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TOI cannot digest readership survey findings

On Friday, ET, the business paper of the Times Group, published a story on the IRS findings. A careful study of figures reveals that ET has picked readership figures from one period, and circulation figures from another.

india Updated: Jun 14, 2014 09:36 IST
Prashant Jha

At a time when an internal industry mechanism — under the framework of the Readership Studies Council of India (RSCI) — is validating the results of the Indian Readership Survey 2013, a newspaper group has stirred up a controversy to derail attempts to carve out a common, acceptable ‘currency’ for the Indian print media.

On Friday, Economic Times, the business paper of the Times Group, published a story on the IRS findings, riddled with inaccuracies. RSCI, the joint body of the Media Research Users Council and Audit Bureau of Circulation, has called TOI’s attitude ‘unfortunate’. HT Media competes with Times.

The story alleged that while most other newspapers had seen a dip in readership, HT Media publications were the only ones that witnessed a spike. This is not only factually incorrect, but goes against what Times publications themselves claimed when the IRS figures were released earlier this year.

Exposing the inconsistency, a report on on Friday cited a Times of India front page story on January 29, which claimed their readership had ‘grown dramatically in Maharashtra’.

The story, using IRS figures, had said, “TOI has grown by 30% and now has a combined readership of 26.72 lakh in the state.” It added that Mumbai Mirror, from the TOI stable, had grown 32.4% and “leapfrogged to No. 4 position from No. 7 among all English dailies”.

ET itself had a story the same morning thanking readers for their loyalty and claiming, “Your newspaper has moved up the rankings and is the sixth most-read English daily.”

While HT has made substantial gains overall, it is also true that TOI readership figures have grown by 34% in Mumbai and 22% in Bangalore. HT has witnessed a drop of 12% in Delhi and 31% in Punjab — a fact conveniently glossed over by ET.

Siddharth Kothari, director of the Patrika Group, disagreed with ET’s claims too. He told HT, “Rajasthan Patrika/Patrika and many other newspaper have witnessed genuine growth in their readership, which is now truly reflecting ground realities.”

The ET story on Friday also claims that HT’s Readership Per Copy (RPC) is abnormally high. A careful study of figures reveals that ET has picked readership figures from one period, and circulation figures from another — which has thrown up distorted results. HT’s RPCs are lower than that claimed by the story.

ET also said that the Delhi high court had barred the release of the findings. HT checked with the Delhi HC, and it has passed no such order.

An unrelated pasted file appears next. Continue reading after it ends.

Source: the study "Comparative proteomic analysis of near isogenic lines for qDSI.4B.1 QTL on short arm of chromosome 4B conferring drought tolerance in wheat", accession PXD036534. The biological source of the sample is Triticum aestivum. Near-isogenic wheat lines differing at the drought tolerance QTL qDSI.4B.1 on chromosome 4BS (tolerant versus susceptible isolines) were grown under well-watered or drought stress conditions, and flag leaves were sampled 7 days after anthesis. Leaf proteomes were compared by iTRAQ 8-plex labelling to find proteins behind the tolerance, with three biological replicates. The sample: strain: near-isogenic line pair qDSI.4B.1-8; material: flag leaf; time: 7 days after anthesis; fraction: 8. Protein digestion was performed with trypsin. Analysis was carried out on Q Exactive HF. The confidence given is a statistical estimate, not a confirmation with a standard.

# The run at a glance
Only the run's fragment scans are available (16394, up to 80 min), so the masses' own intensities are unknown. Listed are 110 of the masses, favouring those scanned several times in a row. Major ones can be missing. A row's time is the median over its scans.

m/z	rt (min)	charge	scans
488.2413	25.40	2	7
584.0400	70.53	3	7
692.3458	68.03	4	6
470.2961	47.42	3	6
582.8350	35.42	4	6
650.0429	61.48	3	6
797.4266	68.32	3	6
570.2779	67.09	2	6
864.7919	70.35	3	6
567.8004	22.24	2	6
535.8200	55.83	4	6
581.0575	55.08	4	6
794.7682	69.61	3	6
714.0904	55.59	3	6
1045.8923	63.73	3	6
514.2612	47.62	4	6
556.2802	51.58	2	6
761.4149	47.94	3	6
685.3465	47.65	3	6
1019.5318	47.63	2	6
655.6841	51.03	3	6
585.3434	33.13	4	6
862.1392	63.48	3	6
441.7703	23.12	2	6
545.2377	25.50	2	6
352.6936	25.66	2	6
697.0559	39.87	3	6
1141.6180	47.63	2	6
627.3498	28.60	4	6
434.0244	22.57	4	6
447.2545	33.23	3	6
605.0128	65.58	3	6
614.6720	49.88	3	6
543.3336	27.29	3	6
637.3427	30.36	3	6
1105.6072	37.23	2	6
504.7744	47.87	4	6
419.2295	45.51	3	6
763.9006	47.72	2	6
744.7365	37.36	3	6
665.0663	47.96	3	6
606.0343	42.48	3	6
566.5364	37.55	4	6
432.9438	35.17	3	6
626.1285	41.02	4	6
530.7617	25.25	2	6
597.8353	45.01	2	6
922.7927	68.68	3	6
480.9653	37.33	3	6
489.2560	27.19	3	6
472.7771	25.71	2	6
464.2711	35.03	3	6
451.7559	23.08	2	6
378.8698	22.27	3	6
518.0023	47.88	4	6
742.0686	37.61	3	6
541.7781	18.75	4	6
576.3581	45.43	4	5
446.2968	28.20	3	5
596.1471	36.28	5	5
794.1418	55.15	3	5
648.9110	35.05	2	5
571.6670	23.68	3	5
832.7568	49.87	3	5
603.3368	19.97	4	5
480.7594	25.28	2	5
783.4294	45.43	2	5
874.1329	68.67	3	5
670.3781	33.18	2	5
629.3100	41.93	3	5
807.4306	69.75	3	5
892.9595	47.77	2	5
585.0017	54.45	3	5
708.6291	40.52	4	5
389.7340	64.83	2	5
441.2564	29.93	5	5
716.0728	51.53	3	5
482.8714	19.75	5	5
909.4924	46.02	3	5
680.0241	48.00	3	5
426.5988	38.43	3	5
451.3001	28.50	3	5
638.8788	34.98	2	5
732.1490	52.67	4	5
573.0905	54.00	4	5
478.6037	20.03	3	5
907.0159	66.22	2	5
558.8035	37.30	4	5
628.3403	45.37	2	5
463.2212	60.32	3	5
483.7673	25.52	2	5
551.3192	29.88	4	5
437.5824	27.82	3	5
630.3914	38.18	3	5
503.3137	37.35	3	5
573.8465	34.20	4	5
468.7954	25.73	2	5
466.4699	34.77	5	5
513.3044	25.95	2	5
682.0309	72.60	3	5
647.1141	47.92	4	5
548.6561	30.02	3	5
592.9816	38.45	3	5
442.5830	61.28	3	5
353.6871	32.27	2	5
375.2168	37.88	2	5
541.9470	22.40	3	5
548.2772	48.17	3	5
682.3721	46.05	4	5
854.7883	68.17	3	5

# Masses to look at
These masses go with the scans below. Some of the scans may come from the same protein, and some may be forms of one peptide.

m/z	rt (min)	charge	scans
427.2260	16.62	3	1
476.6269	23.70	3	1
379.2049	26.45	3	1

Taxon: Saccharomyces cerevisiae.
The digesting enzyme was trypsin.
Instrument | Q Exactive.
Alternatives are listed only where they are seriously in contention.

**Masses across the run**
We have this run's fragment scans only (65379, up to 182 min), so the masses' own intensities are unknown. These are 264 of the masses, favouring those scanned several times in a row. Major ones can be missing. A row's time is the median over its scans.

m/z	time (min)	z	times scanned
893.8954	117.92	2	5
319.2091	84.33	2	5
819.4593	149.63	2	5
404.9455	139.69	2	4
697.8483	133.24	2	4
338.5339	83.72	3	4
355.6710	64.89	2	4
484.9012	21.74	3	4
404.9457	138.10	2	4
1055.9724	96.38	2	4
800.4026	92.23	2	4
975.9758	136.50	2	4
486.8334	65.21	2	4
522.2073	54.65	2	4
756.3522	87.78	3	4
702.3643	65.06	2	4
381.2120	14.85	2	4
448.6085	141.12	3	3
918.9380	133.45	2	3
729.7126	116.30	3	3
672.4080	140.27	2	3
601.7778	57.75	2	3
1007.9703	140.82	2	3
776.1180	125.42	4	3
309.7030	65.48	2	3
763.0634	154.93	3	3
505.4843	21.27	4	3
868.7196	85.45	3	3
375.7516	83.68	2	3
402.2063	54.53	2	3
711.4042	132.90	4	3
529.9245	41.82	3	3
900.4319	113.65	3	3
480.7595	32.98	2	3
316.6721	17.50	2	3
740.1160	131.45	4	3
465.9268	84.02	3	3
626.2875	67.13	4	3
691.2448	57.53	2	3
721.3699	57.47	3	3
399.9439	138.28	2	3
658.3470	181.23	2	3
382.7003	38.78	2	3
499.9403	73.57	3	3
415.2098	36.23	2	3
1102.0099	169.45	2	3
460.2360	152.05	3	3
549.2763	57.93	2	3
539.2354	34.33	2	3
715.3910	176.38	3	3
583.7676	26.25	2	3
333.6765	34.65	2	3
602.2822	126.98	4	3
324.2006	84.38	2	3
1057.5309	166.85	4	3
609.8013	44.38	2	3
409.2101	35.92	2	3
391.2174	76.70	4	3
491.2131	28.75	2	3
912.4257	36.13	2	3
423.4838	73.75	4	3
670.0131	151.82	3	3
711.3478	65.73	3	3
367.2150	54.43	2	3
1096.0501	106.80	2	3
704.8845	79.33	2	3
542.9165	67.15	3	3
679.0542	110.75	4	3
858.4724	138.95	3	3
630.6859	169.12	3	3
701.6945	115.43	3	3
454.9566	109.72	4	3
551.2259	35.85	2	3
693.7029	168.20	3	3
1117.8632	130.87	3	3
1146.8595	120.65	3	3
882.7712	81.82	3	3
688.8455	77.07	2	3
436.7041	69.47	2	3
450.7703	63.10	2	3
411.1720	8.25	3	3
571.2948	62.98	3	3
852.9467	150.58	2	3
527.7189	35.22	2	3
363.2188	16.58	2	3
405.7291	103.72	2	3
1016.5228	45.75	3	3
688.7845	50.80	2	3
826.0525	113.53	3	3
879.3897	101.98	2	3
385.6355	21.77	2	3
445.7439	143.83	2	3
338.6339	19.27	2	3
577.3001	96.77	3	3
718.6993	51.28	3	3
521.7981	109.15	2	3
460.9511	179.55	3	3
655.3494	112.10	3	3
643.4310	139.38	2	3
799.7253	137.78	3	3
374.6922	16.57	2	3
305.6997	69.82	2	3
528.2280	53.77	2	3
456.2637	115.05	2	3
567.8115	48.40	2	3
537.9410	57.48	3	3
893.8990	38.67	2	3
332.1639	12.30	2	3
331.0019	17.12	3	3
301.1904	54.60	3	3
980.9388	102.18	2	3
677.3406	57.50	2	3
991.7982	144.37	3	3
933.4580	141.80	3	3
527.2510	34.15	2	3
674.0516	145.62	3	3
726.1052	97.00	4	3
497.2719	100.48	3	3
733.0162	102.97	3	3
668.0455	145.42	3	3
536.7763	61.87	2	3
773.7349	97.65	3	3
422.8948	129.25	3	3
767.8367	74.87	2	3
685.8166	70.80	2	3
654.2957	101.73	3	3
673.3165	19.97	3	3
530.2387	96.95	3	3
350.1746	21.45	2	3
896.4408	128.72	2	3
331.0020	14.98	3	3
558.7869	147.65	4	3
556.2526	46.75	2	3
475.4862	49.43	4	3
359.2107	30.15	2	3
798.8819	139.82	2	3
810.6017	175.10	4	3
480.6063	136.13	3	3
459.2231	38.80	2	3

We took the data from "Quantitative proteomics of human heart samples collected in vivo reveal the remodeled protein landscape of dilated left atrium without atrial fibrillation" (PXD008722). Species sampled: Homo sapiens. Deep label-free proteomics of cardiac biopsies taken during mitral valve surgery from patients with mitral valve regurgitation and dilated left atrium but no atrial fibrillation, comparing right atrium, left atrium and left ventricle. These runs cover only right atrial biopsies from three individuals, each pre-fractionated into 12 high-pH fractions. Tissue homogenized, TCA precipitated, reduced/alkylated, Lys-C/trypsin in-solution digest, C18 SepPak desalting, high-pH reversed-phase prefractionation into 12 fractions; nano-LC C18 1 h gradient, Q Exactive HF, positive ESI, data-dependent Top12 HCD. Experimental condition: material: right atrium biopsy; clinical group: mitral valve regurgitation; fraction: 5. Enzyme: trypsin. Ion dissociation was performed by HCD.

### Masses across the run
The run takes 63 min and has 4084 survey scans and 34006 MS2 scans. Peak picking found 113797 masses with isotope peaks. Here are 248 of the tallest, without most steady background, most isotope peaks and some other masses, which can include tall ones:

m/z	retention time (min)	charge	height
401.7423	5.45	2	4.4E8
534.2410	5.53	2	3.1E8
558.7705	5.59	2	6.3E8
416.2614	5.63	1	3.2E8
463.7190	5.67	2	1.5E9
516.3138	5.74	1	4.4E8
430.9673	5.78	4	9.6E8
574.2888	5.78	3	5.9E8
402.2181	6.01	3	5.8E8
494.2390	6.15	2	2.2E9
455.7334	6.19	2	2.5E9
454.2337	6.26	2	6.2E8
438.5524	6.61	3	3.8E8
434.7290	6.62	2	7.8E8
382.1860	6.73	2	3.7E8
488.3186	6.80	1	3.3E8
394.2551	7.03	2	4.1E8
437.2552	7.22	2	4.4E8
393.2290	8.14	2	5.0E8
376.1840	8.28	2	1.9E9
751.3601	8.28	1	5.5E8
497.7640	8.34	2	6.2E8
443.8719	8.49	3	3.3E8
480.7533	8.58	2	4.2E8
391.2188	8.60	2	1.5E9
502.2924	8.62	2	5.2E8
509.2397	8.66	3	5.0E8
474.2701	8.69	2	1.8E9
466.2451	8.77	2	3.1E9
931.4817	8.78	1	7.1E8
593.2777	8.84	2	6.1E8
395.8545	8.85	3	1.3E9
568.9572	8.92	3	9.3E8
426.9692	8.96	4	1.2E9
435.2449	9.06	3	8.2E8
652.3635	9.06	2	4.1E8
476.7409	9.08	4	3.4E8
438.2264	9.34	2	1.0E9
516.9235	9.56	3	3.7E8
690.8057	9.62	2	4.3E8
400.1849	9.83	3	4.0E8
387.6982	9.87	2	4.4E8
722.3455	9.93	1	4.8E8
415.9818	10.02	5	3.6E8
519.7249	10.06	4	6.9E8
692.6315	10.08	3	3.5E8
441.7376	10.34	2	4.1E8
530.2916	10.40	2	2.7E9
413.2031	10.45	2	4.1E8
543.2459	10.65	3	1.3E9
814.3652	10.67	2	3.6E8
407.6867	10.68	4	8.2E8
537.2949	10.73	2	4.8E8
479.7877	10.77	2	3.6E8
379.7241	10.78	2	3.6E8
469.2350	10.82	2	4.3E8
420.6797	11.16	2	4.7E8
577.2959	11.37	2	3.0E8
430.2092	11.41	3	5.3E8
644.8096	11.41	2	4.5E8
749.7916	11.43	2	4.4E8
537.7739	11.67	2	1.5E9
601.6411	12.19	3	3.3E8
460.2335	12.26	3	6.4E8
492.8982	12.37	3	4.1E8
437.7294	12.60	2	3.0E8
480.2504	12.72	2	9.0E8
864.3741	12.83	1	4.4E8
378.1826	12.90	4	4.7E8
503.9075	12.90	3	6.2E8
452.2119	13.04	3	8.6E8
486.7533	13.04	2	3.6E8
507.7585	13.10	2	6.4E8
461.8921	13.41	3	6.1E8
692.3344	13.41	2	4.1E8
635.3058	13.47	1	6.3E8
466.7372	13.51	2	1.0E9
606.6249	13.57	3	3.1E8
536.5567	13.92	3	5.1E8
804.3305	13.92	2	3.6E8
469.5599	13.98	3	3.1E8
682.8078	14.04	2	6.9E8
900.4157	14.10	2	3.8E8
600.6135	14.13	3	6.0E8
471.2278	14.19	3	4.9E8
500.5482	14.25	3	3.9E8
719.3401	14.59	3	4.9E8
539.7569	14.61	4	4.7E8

TOI’s inconsistency is not merely with regard to facts and figures, but their overall approach to the new IRS survey.

The newspaper industry, including TOI, was unhappy with earlier methodologies and agency conducting readership survey. In early 2013, AC-Nielsen, a global firm with impeccable reputation, was awarded the contract to conduct IRS.

A new methodology was adopted with four distinct changes. Instead of a pen and paper method — wherein interviews took over an hour and a half and left interviewers and respondents fatigued, besides leaving room open for distortions — a unique double-screen computerized system with strong security measures was introduced.

Instead of readers being asked what media they had consumed in the past year, they were now asked what they had read in the past month to reflect more real trends.

Past IRS surveys projected population on the basis of the 2001 census, while this time, the new 2011 census data was used. And finally, it had a more representative sample size, including smaller towns. This would contribute to creating a ‘global gold standard’ in readership data.

Because of these changes, industry players agreed it would be wrong to compare the new data with the old. IRS 2013 was meant to mark a new start, with a clean slate.

Guess who welcomed the changes? After the findings were released, Rahul Kansal, executive president of Bennett, Coleman and Co Ltd, told Mint, a sister publication of HT, in a January 29 report, “The new methodology is certainly much more robust. It has made the whole process far more tamper-proof and secured it against the vagaries of poor field work.”

Less than a week later, in February, TOI seems to have changed its mind, and cobbled together an alliance of a few newspapers to oppose the IRS findings. Paying heed to the objections, the RSCI held the IRS findings in abeyance, and decided to go through a process of ‘revalidation’ of the design and execution of the study. A third party audit is currently underway.

Amidst apprehension that the ET story is meant to influence this process, Hormusji N Cama, RSCI chairman, told HT, “No one and no report can influence this process. It is unfortunate that groups like Times of India and Dainik Jagaran have taken this attitude.”

The readership figures are a crucial factor in decision-making for newspapers, advertisers, ad agencies and media planners.